Although we now take for granted the long term success of the International Space Station, it wasn’t too long ago that we were totally earthbound. That changed on this day, October 12, 1964 when the Soviet Union launched the Voskhod 1 (Восхо́д), the first manned capsule to carry more than one person into space. The Voskhod program was a proof of concept program to test systems for more ambitious space exploration. The Voskhod program was notable for several firsts: the first multi-person mission to space (Cosmonauts Komarov, Yegorov and Feoktistov in the Voskhod 1) and the first space walk (Belyayev and Leonov in Voskhod 2). The Vostok and Voskhod programs provided the framework for what became the Soyuz program and ultimately the current ISS.
The Russian desire to ‘win’ the Space Race led to many dangerous compromises. The interior of the capsule (shown above) was so cramped that the cosmonauts would not have room for space suits, making the flight extremely dangerous in the event of depressurisation. To insure the engineers paid enough attention to this, head designer Sergei Korolev assigned the lead engineer to fly inside the capsule, therefore motivating him to design the safest capsule possible.
The Russian word Voskhod (Восхо́д) means sunrise and is a combination of the Russian words vos- (from vostok восток) meaning east and xodete (ходить) meaning go or rise.
Image of the Voskhod capsule being assembled courtesy Energiea.
Special thanks to my many Russian teachers over the years: Michael Comenetz, Misha Yurieff, Irina Semionova, Anna Brodski.
On March 9, 2006, the Cassini Space probe took an astounding photograph that confirmed the theory that the moon Enceladus was contributing to the ring system of Saturn. The photo here was taken by NASA after engineers used Saturn itself to obscure the Sun but illuminate the rings and satellite, here clearly shown with a cryovolcano erupting water and gas into the E-ring.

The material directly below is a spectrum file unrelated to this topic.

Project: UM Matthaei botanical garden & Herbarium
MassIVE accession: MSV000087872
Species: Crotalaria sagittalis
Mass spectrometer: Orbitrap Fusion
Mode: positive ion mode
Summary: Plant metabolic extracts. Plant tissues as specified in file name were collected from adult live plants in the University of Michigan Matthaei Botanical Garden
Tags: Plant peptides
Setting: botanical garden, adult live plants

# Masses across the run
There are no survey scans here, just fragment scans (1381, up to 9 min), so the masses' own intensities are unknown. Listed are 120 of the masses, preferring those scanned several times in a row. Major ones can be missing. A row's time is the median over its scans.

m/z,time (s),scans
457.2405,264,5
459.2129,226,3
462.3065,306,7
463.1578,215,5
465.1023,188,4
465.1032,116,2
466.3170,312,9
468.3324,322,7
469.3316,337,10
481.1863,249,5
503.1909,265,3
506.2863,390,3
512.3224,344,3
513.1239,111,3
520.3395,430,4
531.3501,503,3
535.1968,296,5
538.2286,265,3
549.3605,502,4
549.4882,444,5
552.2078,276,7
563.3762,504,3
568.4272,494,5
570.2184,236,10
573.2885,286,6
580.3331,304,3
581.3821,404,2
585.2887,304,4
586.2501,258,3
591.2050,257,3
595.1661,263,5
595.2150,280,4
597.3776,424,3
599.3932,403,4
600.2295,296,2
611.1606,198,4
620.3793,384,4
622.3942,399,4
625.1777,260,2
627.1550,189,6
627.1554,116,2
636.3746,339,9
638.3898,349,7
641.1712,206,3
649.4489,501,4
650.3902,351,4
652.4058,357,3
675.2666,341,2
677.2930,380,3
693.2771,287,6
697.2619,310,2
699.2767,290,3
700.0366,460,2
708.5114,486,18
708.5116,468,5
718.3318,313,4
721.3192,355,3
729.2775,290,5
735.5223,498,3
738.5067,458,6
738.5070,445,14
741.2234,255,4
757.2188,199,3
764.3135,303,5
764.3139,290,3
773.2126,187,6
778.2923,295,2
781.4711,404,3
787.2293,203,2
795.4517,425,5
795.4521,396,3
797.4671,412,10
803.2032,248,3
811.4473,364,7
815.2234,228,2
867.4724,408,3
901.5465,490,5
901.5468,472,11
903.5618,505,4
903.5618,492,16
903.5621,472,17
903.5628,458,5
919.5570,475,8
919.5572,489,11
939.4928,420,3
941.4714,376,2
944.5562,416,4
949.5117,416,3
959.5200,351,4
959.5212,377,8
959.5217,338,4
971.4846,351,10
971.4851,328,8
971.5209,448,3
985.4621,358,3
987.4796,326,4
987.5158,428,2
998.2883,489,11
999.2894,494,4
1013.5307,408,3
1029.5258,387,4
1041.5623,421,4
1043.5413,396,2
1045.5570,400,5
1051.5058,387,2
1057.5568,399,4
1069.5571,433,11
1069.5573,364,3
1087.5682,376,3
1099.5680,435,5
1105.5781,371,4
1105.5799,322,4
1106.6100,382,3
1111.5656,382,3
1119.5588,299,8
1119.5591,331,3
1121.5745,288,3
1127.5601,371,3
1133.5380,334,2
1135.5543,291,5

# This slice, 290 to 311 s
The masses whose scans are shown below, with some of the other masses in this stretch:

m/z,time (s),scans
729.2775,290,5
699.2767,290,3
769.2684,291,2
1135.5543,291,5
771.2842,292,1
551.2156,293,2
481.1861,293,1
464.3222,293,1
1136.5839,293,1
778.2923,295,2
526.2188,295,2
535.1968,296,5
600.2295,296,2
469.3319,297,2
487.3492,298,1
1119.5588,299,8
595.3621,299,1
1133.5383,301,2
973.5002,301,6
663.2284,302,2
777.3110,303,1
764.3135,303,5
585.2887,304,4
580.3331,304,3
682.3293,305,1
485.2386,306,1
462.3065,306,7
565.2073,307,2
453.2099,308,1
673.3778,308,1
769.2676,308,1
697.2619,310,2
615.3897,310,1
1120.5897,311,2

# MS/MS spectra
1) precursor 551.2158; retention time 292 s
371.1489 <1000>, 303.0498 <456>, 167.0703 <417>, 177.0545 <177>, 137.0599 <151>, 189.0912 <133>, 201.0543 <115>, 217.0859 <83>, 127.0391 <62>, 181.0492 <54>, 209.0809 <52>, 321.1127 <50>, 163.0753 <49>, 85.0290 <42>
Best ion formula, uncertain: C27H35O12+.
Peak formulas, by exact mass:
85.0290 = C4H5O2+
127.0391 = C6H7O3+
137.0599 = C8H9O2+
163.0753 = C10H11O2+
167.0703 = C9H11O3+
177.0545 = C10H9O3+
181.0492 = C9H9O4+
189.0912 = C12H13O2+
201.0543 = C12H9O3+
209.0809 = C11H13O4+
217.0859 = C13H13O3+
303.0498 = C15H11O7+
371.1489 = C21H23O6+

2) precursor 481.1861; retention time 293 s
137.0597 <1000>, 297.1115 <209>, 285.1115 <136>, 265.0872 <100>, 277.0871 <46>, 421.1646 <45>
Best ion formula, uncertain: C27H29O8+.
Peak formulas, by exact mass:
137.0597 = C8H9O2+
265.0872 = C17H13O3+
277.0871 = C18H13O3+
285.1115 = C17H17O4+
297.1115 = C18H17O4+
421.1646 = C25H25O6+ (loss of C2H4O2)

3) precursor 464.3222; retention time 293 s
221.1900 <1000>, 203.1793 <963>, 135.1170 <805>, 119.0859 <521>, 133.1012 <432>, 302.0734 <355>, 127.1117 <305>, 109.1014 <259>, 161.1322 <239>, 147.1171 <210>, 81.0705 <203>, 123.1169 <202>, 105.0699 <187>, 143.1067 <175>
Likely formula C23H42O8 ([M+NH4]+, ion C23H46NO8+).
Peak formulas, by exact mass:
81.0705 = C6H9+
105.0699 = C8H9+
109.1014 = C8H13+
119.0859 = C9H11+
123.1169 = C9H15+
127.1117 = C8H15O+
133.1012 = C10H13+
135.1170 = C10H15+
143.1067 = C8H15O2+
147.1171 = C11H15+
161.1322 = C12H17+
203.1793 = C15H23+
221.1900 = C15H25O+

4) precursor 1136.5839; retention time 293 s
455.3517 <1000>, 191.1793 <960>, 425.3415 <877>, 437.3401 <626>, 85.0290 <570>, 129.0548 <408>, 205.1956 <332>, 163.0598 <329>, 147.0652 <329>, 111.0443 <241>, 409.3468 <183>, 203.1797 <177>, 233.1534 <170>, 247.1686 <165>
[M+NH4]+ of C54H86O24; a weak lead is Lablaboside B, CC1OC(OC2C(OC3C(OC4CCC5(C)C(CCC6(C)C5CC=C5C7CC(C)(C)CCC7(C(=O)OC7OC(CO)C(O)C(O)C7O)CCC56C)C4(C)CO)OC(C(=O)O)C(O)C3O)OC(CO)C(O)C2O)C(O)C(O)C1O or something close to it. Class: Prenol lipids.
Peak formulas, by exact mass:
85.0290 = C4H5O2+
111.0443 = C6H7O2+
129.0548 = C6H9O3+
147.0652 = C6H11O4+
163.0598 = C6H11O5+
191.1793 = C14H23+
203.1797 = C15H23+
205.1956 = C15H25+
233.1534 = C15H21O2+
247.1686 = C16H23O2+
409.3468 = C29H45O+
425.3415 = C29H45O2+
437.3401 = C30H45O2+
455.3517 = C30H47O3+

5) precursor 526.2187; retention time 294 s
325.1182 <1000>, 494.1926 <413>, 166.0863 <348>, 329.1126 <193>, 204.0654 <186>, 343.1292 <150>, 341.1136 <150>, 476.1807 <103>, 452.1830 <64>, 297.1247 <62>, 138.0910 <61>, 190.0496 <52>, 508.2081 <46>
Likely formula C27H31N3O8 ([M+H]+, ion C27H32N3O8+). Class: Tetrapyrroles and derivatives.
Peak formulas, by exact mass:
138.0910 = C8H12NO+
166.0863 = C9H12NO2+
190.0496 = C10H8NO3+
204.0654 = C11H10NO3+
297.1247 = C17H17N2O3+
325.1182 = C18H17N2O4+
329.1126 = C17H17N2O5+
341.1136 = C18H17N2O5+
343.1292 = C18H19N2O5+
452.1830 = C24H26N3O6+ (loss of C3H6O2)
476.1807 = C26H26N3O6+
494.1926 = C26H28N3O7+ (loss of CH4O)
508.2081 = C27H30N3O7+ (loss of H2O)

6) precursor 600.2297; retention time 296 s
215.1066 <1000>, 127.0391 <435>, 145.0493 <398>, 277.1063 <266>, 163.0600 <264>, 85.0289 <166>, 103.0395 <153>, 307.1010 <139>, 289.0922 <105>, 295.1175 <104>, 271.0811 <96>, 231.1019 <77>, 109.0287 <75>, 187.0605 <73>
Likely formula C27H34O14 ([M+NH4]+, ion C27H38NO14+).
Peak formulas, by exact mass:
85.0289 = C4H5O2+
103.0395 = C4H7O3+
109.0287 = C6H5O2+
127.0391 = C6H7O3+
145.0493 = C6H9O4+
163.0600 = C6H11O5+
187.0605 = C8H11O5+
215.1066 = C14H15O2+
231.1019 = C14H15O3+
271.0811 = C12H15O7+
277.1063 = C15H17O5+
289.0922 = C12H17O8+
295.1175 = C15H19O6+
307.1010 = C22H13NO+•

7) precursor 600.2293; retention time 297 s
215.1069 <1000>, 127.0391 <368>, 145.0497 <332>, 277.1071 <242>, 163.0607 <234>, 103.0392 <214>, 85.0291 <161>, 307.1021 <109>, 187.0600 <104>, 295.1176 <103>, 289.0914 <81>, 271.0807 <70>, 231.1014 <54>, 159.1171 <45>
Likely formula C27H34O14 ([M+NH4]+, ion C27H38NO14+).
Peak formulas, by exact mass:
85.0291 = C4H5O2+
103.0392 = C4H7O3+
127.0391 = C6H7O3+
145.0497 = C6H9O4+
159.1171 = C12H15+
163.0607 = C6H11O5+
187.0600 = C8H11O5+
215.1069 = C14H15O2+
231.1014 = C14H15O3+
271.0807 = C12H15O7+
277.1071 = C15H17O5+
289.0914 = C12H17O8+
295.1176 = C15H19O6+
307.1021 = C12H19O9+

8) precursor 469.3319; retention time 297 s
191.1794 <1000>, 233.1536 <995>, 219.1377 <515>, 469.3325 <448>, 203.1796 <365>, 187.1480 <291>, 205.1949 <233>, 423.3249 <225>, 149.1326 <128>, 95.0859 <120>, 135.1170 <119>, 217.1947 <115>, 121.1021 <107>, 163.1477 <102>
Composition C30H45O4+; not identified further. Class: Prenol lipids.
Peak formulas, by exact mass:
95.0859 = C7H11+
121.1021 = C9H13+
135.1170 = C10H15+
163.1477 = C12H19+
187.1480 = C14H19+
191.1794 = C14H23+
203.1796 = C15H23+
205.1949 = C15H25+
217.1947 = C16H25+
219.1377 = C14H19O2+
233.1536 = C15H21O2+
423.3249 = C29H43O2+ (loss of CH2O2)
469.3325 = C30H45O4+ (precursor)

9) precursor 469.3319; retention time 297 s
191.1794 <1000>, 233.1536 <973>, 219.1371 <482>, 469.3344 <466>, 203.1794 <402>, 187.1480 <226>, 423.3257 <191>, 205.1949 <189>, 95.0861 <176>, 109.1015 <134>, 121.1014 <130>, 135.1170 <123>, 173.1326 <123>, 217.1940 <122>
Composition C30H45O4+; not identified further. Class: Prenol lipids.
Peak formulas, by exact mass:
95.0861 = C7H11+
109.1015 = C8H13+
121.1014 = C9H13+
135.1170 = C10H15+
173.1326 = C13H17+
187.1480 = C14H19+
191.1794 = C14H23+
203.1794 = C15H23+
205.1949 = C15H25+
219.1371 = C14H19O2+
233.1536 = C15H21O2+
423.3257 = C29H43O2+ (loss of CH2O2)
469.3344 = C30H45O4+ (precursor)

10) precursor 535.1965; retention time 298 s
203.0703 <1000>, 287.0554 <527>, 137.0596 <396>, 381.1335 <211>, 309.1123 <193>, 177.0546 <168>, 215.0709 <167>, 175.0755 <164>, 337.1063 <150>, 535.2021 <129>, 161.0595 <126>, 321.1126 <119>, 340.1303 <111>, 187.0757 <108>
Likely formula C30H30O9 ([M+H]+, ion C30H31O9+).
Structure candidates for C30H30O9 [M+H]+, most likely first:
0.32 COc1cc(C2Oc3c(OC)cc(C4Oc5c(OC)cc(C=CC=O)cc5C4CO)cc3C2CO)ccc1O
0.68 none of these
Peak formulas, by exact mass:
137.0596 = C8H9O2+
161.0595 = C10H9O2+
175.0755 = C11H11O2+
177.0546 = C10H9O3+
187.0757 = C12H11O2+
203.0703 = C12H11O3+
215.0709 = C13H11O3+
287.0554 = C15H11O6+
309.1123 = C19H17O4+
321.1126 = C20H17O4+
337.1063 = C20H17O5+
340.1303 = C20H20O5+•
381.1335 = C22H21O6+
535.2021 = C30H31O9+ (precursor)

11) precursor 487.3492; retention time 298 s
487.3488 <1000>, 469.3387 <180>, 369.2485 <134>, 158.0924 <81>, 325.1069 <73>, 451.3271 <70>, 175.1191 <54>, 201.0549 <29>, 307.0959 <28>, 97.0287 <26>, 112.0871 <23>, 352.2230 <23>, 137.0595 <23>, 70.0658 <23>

Three years later, the Cassini space probe was positioned again to use the light from the sun to illuminate the rings and surface of the giant planet, with a shadow thrown across the ring system. Mathematical models of the ring system show that they are unstable beyond 10,000 years, meaning that they are constantly replenished from a source such as Enceladus.
Launched on October 15, 1997, the Cassini-Huygens spacecraft left Earth for flybys of Earth, Venus and Jupiter, before arriving at Saturn on Christmas Day, 2004 and separating the Huygens probe which reached Titan a few weeks later. Cassini-Huygens was named for Italo-French Astronomer Giovanni Domenico Cassini (later known as Jean Dominque Cassini), known for his discovery of four moons of Saturn, and Dutch astronomer Christiaan Huygens, who discovered Saturn’s moon Titan. The Cassini spacecraft is still in service today, currently located at the south Pole of Saturn, taking images of the famous hexagon. The spacecraft is scheduled to remain in service until September 2017.
Images courtesy NASA/ESA, in the public domain.